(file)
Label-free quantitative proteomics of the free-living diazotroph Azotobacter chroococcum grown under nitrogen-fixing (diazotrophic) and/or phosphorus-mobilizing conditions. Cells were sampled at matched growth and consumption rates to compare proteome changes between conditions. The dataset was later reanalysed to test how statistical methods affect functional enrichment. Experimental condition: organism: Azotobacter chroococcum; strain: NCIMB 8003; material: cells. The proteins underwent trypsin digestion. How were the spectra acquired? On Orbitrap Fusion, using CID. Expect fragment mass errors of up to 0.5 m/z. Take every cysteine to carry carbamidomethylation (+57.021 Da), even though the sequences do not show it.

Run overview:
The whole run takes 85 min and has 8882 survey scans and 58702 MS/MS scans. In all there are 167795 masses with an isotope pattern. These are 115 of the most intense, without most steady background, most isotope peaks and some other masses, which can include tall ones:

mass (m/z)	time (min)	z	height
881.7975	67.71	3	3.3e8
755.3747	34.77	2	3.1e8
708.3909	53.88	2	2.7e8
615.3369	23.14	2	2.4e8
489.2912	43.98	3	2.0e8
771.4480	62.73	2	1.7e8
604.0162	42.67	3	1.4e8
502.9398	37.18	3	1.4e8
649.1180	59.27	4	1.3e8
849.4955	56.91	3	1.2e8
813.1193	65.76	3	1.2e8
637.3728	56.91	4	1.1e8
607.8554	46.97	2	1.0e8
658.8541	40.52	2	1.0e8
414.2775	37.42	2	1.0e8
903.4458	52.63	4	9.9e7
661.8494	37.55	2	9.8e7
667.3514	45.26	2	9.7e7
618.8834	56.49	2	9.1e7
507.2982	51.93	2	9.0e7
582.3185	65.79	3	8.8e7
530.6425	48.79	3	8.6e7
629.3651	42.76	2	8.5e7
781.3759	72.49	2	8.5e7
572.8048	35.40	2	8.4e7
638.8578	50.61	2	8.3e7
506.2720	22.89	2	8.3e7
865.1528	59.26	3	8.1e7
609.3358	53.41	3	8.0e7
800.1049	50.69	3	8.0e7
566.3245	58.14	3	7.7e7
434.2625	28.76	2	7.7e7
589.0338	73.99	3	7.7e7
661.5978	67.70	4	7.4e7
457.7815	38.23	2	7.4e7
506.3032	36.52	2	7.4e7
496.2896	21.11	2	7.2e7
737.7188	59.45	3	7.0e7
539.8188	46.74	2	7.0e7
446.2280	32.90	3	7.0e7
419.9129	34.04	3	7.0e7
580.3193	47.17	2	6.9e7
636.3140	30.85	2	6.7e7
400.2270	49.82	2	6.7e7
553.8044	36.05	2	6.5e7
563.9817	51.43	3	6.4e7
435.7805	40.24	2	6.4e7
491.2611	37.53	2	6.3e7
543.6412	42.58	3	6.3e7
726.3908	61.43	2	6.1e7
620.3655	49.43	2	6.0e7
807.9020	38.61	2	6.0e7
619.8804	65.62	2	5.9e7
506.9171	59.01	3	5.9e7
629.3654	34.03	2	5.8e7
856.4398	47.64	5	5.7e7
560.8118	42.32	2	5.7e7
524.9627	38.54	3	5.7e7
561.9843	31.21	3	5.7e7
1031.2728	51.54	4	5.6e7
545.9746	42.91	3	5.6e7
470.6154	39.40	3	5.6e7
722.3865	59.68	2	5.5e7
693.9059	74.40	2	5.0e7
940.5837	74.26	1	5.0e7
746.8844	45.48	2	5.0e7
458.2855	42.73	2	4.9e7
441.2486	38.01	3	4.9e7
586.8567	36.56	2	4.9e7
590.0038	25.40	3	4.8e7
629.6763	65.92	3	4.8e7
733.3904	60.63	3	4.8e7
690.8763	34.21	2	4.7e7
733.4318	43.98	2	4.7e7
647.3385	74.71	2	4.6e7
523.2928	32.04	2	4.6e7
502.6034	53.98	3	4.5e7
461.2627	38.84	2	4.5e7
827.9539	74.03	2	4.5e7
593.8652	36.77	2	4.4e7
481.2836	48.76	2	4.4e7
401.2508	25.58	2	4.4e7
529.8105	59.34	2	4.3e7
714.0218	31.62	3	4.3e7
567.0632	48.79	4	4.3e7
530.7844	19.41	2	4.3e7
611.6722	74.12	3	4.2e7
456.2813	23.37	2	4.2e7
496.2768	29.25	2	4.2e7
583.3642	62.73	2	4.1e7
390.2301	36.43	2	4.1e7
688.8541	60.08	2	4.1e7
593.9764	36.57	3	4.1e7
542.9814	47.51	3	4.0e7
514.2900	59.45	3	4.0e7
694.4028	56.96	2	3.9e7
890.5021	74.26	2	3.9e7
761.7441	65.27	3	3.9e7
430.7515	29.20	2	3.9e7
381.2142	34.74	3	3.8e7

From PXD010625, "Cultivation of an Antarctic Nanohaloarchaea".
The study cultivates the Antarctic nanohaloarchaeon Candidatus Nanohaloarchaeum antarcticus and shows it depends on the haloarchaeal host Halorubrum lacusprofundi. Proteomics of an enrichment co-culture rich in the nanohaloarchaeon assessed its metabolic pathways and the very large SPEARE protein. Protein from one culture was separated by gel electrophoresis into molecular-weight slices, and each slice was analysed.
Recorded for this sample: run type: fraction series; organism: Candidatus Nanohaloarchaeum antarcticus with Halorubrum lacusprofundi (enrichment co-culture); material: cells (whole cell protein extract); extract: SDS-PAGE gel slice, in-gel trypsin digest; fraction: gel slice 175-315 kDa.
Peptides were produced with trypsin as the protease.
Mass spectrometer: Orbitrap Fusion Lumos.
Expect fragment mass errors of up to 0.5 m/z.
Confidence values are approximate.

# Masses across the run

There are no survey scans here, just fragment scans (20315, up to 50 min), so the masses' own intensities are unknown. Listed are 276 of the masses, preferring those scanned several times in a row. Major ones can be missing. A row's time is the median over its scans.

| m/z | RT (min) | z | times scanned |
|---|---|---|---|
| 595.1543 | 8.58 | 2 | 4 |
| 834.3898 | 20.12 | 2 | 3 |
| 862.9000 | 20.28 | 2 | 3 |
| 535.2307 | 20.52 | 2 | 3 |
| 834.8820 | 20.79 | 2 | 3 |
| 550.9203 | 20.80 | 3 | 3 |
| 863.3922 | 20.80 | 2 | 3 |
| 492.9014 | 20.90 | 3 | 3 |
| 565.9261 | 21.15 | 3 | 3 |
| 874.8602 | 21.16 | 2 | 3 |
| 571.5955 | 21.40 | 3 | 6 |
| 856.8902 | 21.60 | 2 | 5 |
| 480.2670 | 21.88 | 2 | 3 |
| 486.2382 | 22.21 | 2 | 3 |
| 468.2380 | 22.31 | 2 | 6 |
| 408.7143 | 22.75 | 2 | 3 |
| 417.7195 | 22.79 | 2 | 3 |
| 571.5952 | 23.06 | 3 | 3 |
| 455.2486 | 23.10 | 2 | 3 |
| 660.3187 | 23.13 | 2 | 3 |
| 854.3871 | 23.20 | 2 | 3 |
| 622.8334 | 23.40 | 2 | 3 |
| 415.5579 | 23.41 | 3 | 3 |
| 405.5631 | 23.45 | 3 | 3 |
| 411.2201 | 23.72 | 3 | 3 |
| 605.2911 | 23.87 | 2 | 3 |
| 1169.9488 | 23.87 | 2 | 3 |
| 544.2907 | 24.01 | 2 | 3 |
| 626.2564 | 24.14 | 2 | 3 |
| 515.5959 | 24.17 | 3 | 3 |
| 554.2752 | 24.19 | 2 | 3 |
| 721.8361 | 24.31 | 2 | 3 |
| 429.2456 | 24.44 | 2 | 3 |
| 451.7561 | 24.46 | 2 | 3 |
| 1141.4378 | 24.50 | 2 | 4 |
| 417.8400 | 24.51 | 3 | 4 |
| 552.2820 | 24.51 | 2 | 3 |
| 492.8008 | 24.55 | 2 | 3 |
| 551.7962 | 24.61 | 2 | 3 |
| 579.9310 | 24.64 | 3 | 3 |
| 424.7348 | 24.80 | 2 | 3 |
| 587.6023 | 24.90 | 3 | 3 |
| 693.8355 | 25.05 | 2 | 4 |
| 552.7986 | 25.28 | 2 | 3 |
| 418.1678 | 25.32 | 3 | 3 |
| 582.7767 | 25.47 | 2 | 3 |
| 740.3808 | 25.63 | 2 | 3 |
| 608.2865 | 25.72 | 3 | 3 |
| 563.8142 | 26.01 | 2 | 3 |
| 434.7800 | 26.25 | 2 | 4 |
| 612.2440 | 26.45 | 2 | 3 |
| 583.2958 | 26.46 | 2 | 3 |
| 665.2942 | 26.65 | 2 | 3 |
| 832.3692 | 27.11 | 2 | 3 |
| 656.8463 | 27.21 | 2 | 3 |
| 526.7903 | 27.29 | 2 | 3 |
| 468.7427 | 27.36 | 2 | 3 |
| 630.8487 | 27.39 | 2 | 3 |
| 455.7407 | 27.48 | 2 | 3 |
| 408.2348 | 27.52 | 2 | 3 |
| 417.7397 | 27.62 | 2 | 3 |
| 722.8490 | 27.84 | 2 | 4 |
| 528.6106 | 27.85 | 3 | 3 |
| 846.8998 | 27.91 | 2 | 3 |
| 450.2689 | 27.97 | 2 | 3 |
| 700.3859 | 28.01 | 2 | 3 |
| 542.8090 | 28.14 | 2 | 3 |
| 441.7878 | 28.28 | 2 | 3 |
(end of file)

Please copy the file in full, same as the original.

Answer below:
Label-free quantitative proteomics of the free-living diazotroph Azotobacter chroococcum grown under nitrogen-fixing (diazotrophic) and/or phosphorus-mobilizing conditions. Cells were sampled at matched growth and consumption rates to compare proteome changes between conditions. The dataset was later reanalysed to test how statistical methods affect functional enrichment. Experimental condition: organism: Azotobacter chroococcum; strain: NCIMB 8003; material: cells. The proteins underwent trypsin digestion. How were the spectra acquired? On Orbitrap Fusion, using CID. Expect fragment mass errors of up to 0.5 m/z. Take every cysteine to carry carbamidomethylation (+57.021 Da), even though the sequences do not show it.

Run overview:
The whole run takes 85 min and has 8882 survey scans and 58702 MS/MS scans. In all there are 167795 masses with an isotope pattern. These are 115 of the most intense, without most steady background, most isotope peaks and some other masses, which can include tall ones:

mass (m/z)	time (min)	z	height
881.7975	67.71	3	3.3e8
755.3747	34.77	2	3.1e8
708.3909	53.88	2	2.7e8
615.3369	23.14	2	2.4e8
489.2912	43.98	3	2.0e8
771.4480	62.73	2	1.7e8
604.0162	42.67	3	1.4e8
502.9398	37.18	3	1.4e8
649.1180	59.27	4	1.3e8
849.4955	56.91	3	1.2e8
813.1193	65.76	3	1.2e8
637.3728	56.91	4	1.1e8
607.8554	46.97	2	1.0e8
658.8541	40.52	2	1.0e8
414.2775	37.42	2	1.0e8
903.4458	52.63	4	9.9e7
661.8494	37.55	2	9.8e7
667.3514	45.26	2	9.7e7
618.8834	56.49	2	9.1e7
507.2982	51.93	2	9.0e7
582.3185	65.79	3	8.8e7
530.6425	48.79	3	8.6e7
629.3651	42.76	2	8.5e7
781.3759	72.49	2	8.5e7
572.8048	35.40	2	8.4e7
638.8578	50.61	2	8.3e7
506.2720	22.89	2	8.3e7
865.1528	59.26	3	8.1e7
609.3358	53.41	3	8.0e7
800.1049	50.69	3	8.0e7
566.3245	58.14	3	7.7e7
434.2625	28.76	2	7.7e7
589.0338	73.99	3	7.7e7
661.5978	67.70	4	7.4e7
457.7815	38.23	2	7.4e7
506.3032	36.52	2	7.4e7
496.2896	21.11	2	7.2e7
737.7188	59.45	3	7.0e7
539.8188	46.74	2	7.0e7
446.2280	32.90	3	7.0e7
419.9129	34.04	3	7.0e7
580.3193	47.17	2	6.9e7
636.3140	30.85	2	6.7e7
400.2270	49.82	2	6.7e7
553.8044	36.05	2	6.5e7
563.9817	51.43	3	6.4e7
435.7805	40.24	2	6.4e7
491.2611	37.53	2	6.3e7
543.6412	42.58	3	6.3e7
726.3908	61.43	2	6.1e7
620.3655	49.43	2	6.0e7
807.9020	38.61	2	6.0e7
619.8804	65.62	2	5.9e7
506.9171	59.01	3	5.9e7
629.3654	34.03	2	5.8e7
856.4398	47.64	5	5.7e7
560.8118	42.32	2	5.7e7
524.9627	38.54	3	5.7e7
561.9843	31.21	3	5.7e7
1031.2728	51.54	4	5.6e7
545.9746	42.91	3	5.6e7
470.6154	39.40	3	5.6e7
722.3865	59.68	2	5.5e7
693.9059	74.40	2	5.0e7
940.5837	74.26	1	5.0e7
746.8844	45.48	2	5.0e7
458.2855	42.73	2	4.9e7
441.2486	38.01	3	4.9e7
586.8567	36.56	2	4.9e7
590.0038	25.40	3	4.8e7
629.6763	65.92	3	4.8e7
733.3904	60.63	3	4.8e7
690.8763	34.21	2	4.7e7
733.4318	43.98	2	4.7e7
647.3385	74.71	2	4.6e7
523.2928	32.04	2	4.6e7
502.6034	53.98	3	4.5e7
461.2627	38.84	2	4.5e7
827.9539	74.03	2	4.5e7
593.8652	36.77	2	4.4e7
481.2836	48.76	2	4.4e7
401.2508	25.58	2	4.4e7
529.8105	59.34	2	4.3e7
714.0218	31.62	3	4.3e7
567.0632	48.79	4	4.3e7
530.7844	19.41	2	4.3e7
611.6722	74.12	3	4.2e7
456.2813	23.37	2	4.2e7
496.2768	29.25	2	4.2e7
583.3642	62.73	2	4.1e7
390.2301	36.43	2	4.1e7
688.8541	60.08	2	4.1e7
593.9764	36.57	3	4.1e7
542.9814	47.51	3	4.0e7
514.2900	59.45	3	4.0e7
694.4028	56.96	2	3.9e7
890.5021	74.26	2	3.9e7
761.7441	65.27	3	3.9e7
430.7515	29.20	2	3.9e7
381.2142	34.74	3	3.8e7

From PXD010625, "Cultivation of an Antarctic Nanohaloarchaea".
The study cultivates the Antarctic nanohaloarchaeon Candidatus Nanohaloarchaeum antarcticus and shows it depends on the haloarchaeal host Halorubrum lacusprofundi. Proteomics of an enrichment co-culture rich in the nanohaloarchaeon assessed its metabolic pathways and the very large SPEARE protein. Protein from one culture was separated by gel electrophoresis into molecular-weight slices, and each slice was analysed.
Recorded for this sample: run type: fraction series; organism: Candidatus Nanohaloarchaeum antarcticus with Halorubrum lacusprofundi (enrichment co-culture); material: cells (whole cell protein extract); extract: SDS-PAGE gel slice, in-gel trypsin digest; fraction: gel slice 175-315 kDa.
Peptides were produced with trypsin as the protease.
Mass spectrometer: Orbitrap Fusion Lumos.
Expect fragment mass errors of up to 0.5 m/z.
Confidence values are approximate.

# Masses across the run

There are no survey scans here, just fragment scans (20315, up to 50 min), so the masses' own intensities are unknown. Listed are 276 of the masses, preferring those scanned several times in a row. Major ones can be missing. A row's time is the median over its scans.

| m/z | RT (min) | z | times scanned |
|---|---|---|---|
| 595.1543 | 8.58 | 2 | 4 |
| 834.3898 | 20.12 | 2 | 3 |
| 862.9000 | 20.28 | 2 | 3 |
| 535.2307 | 20.52 | 2 | 3 |
| 834.8820 | 20.79 | 2 | 3 |
| 550.9203 | 20.80 | 3 | 3 |
| 863.3922 | 20.80 | 2 | 3 |
| 492.9014 | 20.90 | 3 | 3 |
| 565.9261 | 21.15 | 3 | 3 |
| 874.8602 | 21.16 | 2 | 3 |
| 571.5955 | 21.40 | 3 | 6 |
| 856.8902 | 21.60 | 2 | 5 |
| 480.2670 | 21.88 | 2 | 3 |
| 486.2382 | 22.21 | 2 | 3 |
| 468.2380 | 22.31 | 2 | 6 |
| 408.7143 | 22.75 | 2 | 3 |
| 417.7195 | 22.79 | 2 | 3 |
| 571.5952 | 23.06 | 3 | 3 |
| 455.2486 | 23.10 | 2 | 3 |
| 660.3187 | 23.13 | 2 | 3 |
| 854.3871 | 23.20 | 2 | 3 |
| 622.8334 | 23.40 | 2 | 3 |
| 415.5579 | 23.41 | 3 | 3 |
| 405.5631 | 23.45 | 3 | 3 |
| 411.2201 | 23.72 | 3 | 3 |
| 605.2911 | 23.87 | 2 | 3 |
| 1169.9488 | 23.87 | 2 | 3 |
| 544.2907 | 24.01 | 2 | 3 |
| 626.2564 | 24.14 | 2 | 3 |
| 515.5959 | 24.17 | 3 | 3 |
| 554.2752 | 24.19 | 2 | 3 |
| 721.8361 | 24.31 | 2 | 3 |
| 429.2456 | 24.44 | 2 | 3 |
| 451.7561 | 24.46 | 2 | 3 |
| 1141.4378 | 24.50 | 2 | 4 |
| 417.8400 | 24.51 | 3 | 4 |
| 552.2820 | 24.51 | 2 | 3 |
| 492.8008 | 24.55 | 2 | 3 |
| 551.7962 | 24.61 | 2 | 3 |
| 579.9310 | 24.64 | 3 | 3 |
| 424.7348 | 24.80 | 2 | 3 |
| 587.6023 | 24.90 | 3 | 3 |
| 693.8355 | 25.05 | 2 | 4 |
| 552.7986 | 25.28 | 2 | 3 |
| 418.1678 | 25.32 | 3 | 3 |
| 582.7767 | 25.47 | 2 | 3 |
| 740.3808 | 25.63 | 2 | 3 |
| 608.2865 | 25.72 | 3 | 3 |
| 563.8142 | 26.01 | 2 | 3 |
| 434.7800 | 26.25 | 2 | 4 |
| 612.2440 | 26.45 | 2 | 3 |
| 583.2958 | 26.46 | 2 | 3 |
| 665.2942 | 26.65 | 2 | 3 |
| 832.3692 | 27.11 | 2 | 3 |
| 656.8463 | 27.21 | 2 | 3 |
| 526.7903 | 27.29 | 2 | 3 |
| 468.7427 | 27.36 | 2 | 3 |
| 630.8487 | 27.39 | 2 | 3 |
| 455.7407 | 27.48 | 2 | 3 |
| 408.2348 | 27.52 | 2 | 3 |
| 417.7397 | 27.62 | 2 | 3 |
| 722.8490 | 27.84 | 2 | 4 |
| 528.6106 | 27.85 | 3 | 3 |
| 846.8998 | 27.91 | 2 | 3 |
| 450.2689 | 27.97 | 2 | 3 |
| 700.3859 | 28.01 | 2 | 3 |
| 542.8090 | 28.14 | 2 | 3 |
| 441.7878 | 28.28 | 2 | 3 |